After the spaghetti or noodles episode, NASA has again found something unusual- cat-hair-like fibre in Perseverance Rover’s Drill. Know what it is.
NASA’s Mars Perseverance Rover, often takes photos of the tools that it has to make sure everything is in working order after completion of any boring activity on the Red Planet. Recently, the rover’s 12th sample from Mars was stored and sealed for possible future retrieval and journey back to Earth. As usual, the team then took images of the drill and sample collection system components. And much to the surprise of the team, there seems to be something bizarre there and it resembles cat hair! “In those images, two small pieces of debris were visible – a small object on the coring bit (stored in the bit carousel) and a small hairline object on the drill chuck,” NASA said in a blog post.
NASA further confirmed that the team is now looking into the origin of the debris. Also, the agency will investigate whether the debris originated from the rover or external debris from the entry, descent, and landing system that was dumped at the beginning of the mission. In the initial phase of the investigation, the rover team will be taking more pictures of the drill bit carousel via Perseverance’s forward Hazcam and Navcams to check if there is any foreign object debris visible.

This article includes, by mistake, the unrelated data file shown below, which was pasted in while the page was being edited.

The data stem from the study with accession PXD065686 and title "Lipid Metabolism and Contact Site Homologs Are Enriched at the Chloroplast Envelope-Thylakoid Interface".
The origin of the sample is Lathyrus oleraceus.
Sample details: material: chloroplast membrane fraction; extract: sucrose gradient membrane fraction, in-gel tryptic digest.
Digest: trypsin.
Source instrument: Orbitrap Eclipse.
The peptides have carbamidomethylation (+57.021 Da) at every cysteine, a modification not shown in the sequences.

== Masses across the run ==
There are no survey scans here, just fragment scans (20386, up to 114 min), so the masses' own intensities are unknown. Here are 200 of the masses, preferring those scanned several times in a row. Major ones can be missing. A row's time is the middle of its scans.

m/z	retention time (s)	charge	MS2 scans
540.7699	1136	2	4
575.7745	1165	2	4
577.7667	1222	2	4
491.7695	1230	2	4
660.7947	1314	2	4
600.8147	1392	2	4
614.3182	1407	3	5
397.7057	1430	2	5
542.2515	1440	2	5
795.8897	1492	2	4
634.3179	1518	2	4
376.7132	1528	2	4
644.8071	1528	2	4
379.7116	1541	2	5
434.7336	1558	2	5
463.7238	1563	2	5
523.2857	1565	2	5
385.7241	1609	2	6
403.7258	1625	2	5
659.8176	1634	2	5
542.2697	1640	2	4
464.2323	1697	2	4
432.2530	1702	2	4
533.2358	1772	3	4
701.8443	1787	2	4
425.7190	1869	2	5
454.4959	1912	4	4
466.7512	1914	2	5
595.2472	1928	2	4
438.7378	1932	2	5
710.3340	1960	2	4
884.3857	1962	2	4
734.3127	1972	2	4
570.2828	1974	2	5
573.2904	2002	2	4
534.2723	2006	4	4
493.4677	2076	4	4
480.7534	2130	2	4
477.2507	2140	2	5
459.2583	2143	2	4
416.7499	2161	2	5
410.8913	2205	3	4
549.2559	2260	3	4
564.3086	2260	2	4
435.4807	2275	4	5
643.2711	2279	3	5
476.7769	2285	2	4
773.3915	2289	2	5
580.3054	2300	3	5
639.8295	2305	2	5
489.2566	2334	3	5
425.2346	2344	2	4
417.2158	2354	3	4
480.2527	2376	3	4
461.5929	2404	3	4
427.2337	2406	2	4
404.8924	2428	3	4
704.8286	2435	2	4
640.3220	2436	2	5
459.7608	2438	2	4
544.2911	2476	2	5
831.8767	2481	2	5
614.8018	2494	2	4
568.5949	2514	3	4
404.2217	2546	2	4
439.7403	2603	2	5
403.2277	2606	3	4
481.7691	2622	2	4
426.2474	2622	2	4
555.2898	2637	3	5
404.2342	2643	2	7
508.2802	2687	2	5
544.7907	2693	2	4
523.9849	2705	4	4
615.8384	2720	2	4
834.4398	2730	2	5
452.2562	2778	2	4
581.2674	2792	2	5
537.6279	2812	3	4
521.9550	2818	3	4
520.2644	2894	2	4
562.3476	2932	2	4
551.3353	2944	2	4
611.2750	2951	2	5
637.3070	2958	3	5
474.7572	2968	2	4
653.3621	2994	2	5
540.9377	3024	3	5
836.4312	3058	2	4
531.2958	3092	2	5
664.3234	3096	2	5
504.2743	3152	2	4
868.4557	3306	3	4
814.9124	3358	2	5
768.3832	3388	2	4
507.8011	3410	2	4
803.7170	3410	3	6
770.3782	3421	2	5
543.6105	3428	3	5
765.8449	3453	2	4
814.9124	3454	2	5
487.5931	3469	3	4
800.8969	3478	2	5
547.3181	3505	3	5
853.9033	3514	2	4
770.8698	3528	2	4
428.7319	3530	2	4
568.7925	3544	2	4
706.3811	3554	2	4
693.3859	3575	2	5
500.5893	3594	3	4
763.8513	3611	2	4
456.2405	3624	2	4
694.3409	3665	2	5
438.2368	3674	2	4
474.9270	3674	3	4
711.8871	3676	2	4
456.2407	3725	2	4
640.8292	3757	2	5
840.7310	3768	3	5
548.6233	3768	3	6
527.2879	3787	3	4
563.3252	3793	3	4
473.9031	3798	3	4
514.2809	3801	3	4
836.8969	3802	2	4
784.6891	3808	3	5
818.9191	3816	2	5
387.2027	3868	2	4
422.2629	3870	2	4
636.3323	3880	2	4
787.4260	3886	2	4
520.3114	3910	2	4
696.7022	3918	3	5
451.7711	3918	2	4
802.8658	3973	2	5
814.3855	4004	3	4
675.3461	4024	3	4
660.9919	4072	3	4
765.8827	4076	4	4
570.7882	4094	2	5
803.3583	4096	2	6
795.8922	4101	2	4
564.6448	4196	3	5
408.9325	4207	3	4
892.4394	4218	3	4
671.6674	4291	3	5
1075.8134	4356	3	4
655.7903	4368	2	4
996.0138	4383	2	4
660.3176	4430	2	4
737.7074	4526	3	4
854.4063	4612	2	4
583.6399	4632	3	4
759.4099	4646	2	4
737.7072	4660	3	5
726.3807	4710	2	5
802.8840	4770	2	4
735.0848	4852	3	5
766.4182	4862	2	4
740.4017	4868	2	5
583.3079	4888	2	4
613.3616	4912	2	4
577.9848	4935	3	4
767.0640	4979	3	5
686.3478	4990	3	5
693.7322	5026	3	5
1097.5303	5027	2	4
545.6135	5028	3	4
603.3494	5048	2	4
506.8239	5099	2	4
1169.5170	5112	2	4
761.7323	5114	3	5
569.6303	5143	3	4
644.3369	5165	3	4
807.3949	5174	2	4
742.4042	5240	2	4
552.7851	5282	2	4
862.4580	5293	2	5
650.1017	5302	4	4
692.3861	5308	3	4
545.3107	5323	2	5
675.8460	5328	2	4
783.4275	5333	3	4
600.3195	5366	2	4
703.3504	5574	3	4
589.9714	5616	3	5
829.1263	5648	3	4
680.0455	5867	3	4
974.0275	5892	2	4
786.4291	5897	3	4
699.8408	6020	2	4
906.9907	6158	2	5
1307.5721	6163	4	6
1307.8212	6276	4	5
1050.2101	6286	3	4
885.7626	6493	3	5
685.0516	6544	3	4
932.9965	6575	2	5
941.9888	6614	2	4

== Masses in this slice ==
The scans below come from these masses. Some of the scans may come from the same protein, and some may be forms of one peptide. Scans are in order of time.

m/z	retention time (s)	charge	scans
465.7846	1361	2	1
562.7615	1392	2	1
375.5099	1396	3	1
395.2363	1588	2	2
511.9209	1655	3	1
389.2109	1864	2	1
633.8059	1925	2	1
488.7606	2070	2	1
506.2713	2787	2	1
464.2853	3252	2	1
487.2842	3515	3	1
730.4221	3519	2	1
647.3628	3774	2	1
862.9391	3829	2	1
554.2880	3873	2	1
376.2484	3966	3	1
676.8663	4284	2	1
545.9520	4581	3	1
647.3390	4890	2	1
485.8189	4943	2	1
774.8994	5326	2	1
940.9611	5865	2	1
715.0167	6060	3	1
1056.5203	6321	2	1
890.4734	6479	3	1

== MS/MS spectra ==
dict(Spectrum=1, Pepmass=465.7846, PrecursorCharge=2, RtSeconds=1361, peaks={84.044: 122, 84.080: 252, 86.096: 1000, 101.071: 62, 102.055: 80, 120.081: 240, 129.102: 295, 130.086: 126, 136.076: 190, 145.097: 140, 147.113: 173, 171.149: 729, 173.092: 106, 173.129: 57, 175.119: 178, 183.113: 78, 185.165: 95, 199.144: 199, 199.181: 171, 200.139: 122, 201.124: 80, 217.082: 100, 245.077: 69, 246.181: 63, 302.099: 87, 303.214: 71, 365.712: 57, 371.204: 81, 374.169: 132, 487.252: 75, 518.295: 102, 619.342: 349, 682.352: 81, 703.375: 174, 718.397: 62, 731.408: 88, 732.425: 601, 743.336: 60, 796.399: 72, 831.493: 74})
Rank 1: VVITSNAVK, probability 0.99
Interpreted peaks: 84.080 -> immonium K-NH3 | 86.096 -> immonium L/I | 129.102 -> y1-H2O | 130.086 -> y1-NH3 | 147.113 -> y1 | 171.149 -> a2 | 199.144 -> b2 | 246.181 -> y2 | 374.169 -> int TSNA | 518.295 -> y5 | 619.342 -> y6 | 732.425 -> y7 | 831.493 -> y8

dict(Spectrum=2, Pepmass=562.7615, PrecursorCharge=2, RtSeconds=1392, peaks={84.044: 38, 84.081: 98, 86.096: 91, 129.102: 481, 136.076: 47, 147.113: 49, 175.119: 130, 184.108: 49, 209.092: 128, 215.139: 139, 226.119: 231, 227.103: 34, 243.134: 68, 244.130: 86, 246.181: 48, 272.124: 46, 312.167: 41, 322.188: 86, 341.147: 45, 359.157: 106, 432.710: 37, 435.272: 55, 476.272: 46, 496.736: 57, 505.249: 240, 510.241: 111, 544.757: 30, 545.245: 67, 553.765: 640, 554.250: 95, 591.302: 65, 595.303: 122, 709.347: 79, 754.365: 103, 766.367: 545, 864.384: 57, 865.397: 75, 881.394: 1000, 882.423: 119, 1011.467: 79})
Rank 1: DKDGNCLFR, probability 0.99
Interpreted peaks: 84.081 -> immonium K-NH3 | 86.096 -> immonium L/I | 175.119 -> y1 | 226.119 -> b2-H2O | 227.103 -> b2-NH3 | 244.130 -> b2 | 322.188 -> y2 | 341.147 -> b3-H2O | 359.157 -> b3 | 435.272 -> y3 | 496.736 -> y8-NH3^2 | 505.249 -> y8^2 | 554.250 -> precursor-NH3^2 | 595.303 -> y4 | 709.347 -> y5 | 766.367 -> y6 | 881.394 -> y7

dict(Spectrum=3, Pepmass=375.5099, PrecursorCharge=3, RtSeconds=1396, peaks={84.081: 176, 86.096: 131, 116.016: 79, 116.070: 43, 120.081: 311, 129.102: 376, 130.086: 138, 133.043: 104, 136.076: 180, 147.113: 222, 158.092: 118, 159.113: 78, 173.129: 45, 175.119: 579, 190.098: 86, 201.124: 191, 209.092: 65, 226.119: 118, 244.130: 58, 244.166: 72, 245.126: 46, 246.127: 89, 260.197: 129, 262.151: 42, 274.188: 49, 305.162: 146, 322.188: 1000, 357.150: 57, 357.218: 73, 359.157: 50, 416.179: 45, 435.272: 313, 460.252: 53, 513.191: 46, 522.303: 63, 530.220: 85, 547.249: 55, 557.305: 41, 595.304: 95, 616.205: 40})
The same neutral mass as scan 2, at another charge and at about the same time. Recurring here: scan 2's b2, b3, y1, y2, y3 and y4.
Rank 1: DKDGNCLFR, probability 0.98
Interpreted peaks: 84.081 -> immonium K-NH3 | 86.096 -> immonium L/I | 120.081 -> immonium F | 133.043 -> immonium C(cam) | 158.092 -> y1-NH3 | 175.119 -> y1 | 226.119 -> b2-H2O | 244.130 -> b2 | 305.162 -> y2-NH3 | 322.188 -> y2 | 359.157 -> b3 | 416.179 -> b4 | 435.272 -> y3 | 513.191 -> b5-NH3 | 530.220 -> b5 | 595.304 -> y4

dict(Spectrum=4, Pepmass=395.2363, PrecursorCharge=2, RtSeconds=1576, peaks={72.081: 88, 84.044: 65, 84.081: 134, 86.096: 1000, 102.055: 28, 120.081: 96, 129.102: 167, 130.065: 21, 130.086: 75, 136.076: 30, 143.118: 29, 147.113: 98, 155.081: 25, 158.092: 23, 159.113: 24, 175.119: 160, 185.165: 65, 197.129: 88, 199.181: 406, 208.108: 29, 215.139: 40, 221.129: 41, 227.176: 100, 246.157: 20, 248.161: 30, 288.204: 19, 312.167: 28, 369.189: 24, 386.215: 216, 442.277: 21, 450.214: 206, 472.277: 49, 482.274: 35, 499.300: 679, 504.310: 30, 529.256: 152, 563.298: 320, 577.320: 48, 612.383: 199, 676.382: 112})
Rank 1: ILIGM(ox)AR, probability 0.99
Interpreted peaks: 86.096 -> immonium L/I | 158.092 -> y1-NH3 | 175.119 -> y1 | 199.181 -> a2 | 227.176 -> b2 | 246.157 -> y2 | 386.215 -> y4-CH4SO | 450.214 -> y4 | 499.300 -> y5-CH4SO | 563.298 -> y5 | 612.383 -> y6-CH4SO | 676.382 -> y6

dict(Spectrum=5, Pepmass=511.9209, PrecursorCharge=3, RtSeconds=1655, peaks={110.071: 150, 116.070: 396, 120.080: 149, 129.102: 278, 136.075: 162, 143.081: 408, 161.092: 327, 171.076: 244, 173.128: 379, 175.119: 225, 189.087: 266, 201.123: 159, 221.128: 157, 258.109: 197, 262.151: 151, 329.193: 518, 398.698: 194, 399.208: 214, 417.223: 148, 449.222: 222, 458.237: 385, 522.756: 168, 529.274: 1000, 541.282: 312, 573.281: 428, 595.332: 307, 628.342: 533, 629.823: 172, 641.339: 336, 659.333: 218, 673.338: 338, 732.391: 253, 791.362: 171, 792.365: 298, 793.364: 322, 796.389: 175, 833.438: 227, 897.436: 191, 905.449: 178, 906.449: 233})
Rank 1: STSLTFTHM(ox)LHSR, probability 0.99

Further, the rover team will also take pictures of the area on the ground where the core sample was taken to find any additional fibers or rock fragments that may help to narrate the story behind this cat-fiber-like substance. NASA expected these imaging data finalization over this weekend.
However, this is not the first time NASA’s Mars 2020 Perseverance Rover found such an unusual fibre-like substance. A few weeks ago, it had captured an image of an area with its Front Right Hazard Avoidance Camera A, which showed a bizarre thread-like substance, which was dubbed spaghetti or noodles by many, and it was later identified as debris left over from Perseverance’s own landing on Mars. This cat hair substance is probably also debris from the rover.
Earlier this year, the team had to perform a special maneuver with the drill to eject bits of rock from it; the process is visible in this animation, showing the rock bits falling out. The team will determine if a similar maneuver can get rid of the current rock fragments.